If you have a fish tank that is heavily stocked with animals or does not have a lot of aquarium plants, the nitrate level produced by fish waste can naturally climb to 80-100 ppm and above. The fastest, short-term way to lower nitrates is to physically remove it from the aquarium by doing a partial water change. Take out 30-50% of the old, nitrate-laden water using an aquarium siphon and refill the tank with fresh, clean water. In general, it is best to not shock fish with large water changes. For example, if the nitrate content in your tank is greater than 100ppm, then you will need to make multiple water changes over several days. Our flow chart for water modifications provides a step-by guide.
Since most people don’t enjoy doing frequent water changes, let’s look at some approaches for keeping nitrate levels lower in the first place. Aquariums with high bioload are more likely to have high levels of nitrate. This means that there is a lot of fish waste, leaves and other rotting organics in the water. Hence, the easiest methods to reduce nitrate in the long term include decreasing the number of fish and/or amount of food that goes into the tank. If you don’t want to reduce your fish population, consider upgrading the aquarium or adding large numbers of live plants. We love aquatic plants as they naturally consume nitrogen, which allows them grow more leaves and roots. In general, fast-growing plants like water sprite and Pogostemon stellatus are capable of eliminating nitrate at a quicker rate than slow-growing plants like anubias and java fern.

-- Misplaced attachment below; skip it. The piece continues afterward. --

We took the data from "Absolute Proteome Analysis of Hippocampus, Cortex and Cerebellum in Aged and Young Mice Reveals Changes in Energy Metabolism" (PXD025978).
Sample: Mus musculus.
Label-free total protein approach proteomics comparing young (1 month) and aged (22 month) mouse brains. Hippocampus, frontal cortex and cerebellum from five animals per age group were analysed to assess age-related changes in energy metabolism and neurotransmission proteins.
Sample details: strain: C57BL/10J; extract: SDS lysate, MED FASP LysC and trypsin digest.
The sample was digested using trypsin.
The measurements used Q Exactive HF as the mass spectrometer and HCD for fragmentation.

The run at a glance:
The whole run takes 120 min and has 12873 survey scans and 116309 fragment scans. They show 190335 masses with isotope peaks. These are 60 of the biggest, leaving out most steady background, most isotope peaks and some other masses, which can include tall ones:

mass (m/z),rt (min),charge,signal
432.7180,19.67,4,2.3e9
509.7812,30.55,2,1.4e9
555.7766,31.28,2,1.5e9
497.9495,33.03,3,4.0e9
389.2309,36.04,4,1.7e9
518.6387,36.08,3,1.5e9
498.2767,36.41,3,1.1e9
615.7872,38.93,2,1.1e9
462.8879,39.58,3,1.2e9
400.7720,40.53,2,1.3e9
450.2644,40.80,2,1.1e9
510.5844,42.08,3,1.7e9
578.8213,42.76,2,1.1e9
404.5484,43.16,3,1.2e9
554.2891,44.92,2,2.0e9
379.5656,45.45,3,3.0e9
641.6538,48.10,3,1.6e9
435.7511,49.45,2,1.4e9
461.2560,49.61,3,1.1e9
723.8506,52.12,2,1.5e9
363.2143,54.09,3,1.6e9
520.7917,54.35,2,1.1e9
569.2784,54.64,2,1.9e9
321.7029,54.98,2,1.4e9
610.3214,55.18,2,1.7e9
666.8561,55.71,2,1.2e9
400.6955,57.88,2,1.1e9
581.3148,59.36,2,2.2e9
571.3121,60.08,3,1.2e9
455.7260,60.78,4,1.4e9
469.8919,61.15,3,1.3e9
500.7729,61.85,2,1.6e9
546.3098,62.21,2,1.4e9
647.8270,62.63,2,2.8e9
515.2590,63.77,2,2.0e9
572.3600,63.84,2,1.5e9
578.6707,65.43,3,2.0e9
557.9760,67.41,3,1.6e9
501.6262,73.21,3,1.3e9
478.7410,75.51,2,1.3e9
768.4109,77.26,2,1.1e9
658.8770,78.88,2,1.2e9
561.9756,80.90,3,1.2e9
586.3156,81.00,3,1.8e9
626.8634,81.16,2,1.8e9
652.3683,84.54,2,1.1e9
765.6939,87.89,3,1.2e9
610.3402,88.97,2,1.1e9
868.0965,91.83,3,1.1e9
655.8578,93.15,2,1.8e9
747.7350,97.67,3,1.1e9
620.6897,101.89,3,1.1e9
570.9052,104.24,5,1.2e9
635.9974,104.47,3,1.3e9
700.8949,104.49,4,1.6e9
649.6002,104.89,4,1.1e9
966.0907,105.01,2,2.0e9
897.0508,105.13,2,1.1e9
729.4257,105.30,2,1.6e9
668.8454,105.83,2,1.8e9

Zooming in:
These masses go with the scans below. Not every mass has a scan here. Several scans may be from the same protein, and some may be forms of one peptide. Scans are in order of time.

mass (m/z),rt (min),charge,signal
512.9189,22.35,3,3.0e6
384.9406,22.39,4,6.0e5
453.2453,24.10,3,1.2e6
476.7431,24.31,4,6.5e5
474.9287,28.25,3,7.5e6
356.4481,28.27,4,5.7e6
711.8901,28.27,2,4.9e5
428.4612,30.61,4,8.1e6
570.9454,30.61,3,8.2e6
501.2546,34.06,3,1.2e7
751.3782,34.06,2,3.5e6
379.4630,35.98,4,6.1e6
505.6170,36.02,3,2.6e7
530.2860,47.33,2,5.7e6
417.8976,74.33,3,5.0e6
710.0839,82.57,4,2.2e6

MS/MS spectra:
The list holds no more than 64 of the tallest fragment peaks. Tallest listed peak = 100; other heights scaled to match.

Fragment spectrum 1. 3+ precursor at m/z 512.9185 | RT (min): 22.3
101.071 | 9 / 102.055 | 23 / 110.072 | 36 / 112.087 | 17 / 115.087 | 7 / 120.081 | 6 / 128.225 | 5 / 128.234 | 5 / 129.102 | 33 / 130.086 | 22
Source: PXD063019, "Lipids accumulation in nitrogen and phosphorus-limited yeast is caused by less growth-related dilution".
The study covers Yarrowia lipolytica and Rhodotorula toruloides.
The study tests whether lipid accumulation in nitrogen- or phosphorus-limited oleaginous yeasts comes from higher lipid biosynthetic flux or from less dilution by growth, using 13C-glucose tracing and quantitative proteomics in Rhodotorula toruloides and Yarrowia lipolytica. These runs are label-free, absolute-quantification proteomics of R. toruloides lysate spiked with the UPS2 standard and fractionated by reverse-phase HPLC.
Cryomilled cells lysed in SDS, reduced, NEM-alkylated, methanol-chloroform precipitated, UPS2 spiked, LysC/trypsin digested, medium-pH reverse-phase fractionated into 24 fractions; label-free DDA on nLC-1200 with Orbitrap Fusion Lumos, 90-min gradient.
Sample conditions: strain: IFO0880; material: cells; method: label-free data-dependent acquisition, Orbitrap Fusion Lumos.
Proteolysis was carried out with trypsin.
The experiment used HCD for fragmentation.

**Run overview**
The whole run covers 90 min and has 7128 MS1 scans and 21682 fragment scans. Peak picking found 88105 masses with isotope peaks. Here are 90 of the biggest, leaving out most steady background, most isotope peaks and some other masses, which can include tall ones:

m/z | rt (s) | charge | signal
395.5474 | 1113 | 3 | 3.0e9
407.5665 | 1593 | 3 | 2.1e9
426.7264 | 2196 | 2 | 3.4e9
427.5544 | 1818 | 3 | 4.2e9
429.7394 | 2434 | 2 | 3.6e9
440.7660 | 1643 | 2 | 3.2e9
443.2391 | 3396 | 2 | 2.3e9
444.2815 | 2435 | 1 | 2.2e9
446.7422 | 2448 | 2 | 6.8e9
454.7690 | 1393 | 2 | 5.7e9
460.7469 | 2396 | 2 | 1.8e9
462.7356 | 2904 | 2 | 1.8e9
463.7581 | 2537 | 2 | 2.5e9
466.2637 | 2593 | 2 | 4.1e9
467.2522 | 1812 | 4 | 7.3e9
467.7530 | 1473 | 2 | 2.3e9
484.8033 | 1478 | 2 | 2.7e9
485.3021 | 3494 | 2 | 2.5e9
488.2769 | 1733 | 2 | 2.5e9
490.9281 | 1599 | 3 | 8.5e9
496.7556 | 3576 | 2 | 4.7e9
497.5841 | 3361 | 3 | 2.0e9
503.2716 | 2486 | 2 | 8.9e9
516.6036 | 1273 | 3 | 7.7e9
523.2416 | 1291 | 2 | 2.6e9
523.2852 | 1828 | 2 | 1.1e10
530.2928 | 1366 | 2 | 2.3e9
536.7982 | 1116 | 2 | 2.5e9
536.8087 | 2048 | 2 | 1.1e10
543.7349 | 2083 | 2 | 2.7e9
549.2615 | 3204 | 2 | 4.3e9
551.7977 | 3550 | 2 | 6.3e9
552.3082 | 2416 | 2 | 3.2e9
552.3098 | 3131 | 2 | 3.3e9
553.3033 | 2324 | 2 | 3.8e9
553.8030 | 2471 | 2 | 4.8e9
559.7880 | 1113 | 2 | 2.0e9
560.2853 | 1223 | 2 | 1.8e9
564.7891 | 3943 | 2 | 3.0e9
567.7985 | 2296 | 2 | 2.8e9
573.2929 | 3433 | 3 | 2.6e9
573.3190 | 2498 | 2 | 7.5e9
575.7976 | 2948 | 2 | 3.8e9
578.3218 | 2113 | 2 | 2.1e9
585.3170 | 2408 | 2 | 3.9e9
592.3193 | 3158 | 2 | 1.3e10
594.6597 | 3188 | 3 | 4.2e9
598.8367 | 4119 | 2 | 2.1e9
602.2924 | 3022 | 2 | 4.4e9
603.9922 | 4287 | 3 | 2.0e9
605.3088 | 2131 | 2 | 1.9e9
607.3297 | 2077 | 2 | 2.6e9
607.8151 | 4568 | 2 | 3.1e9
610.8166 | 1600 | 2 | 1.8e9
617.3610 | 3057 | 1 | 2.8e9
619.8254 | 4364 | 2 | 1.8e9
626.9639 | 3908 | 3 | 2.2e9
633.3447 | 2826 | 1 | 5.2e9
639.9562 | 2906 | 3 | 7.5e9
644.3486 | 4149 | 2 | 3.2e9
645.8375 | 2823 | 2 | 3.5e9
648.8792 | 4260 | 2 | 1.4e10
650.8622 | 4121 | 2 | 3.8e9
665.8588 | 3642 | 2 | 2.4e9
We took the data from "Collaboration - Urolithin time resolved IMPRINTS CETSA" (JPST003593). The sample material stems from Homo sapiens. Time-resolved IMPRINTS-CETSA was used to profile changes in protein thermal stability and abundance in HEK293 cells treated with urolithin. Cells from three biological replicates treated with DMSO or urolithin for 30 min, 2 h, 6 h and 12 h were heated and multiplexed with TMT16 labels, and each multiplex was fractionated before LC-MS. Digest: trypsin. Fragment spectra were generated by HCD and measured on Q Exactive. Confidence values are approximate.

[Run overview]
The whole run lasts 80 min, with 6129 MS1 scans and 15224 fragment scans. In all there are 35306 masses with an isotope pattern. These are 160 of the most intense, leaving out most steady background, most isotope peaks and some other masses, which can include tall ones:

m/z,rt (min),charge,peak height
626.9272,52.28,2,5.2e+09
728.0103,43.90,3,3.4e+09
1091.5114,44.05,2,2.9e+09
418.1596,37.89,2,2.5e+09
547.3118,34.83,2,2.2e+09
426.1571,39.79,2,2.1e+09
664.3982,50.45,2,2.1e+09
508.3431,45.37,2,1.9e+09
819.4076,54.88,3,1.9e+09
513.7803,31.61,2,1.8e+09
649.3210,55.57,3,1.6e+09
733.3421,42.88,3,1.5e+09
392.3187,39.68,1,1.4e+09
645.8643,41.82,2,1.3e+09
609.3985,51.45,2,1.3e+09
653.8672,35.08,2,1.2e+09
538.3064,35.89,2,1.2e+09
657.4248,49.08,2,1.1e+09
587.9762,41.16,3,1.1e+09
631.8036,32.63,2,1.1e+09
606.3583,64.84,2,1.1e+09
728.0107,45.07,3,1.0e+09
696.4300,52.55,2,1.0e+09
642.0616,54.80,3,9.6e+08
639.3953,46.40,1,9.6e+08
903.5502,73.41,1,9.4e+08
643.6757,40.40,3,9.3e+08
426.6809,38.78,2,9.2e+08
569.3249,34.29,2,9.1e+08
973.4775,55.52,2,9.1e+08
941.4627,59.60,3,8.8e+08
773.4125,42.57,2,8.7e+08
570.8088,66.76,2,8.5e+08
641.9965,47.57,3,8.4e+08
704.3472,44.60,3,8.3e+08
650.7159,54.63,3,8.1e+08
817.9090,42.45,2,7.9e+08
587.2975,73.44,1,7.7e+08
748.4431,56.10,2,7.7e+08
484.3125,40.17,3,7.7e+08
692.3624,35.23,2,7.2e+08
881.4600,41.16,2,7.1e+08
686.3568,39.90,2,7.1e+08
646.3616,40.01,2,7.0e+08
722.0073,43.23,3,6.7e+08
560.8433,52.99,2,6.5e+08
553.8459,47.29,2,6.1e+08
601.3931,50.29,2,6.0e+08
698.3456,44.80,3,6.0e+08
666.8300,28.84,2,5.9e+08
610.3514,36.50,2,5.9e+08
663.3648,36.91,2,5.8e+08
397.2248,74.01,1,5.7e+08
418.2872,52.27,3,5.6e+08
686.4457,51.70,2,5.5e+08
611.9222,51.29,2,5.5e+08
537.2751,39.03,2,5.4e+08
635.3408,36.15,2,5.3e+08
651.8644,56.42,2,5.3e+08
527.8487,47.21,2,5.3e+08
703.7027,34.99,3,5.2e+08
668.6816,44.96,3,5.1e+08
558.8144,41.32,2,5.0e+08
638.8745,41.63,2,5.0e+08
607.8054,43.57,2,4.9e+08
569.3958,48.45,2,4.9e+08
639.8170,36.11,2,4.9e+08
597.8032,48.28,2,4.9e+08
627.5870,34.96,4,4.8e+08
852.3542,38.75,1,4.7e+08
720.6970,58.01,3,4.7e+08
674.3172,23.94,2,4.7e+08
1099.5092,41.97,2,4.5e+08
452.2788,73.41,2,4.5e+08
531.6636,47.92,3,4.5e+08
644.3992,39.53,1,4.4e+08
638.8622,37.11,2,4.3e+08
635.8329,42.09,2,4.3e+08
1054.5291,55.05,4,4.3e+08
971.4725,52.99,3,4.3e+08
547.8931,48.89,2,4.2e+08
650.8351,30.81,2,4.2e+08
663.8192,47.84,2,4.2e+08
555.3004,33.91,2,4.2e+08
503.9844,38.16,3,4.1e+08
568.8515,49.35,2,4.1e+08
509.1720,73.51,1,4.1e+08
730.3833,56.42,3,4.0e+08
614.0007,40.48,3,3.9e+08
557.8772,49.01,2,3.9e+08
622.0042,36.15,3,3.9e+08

Is Fish Poop a Good Enough Fertilizer for Aquarium Plants?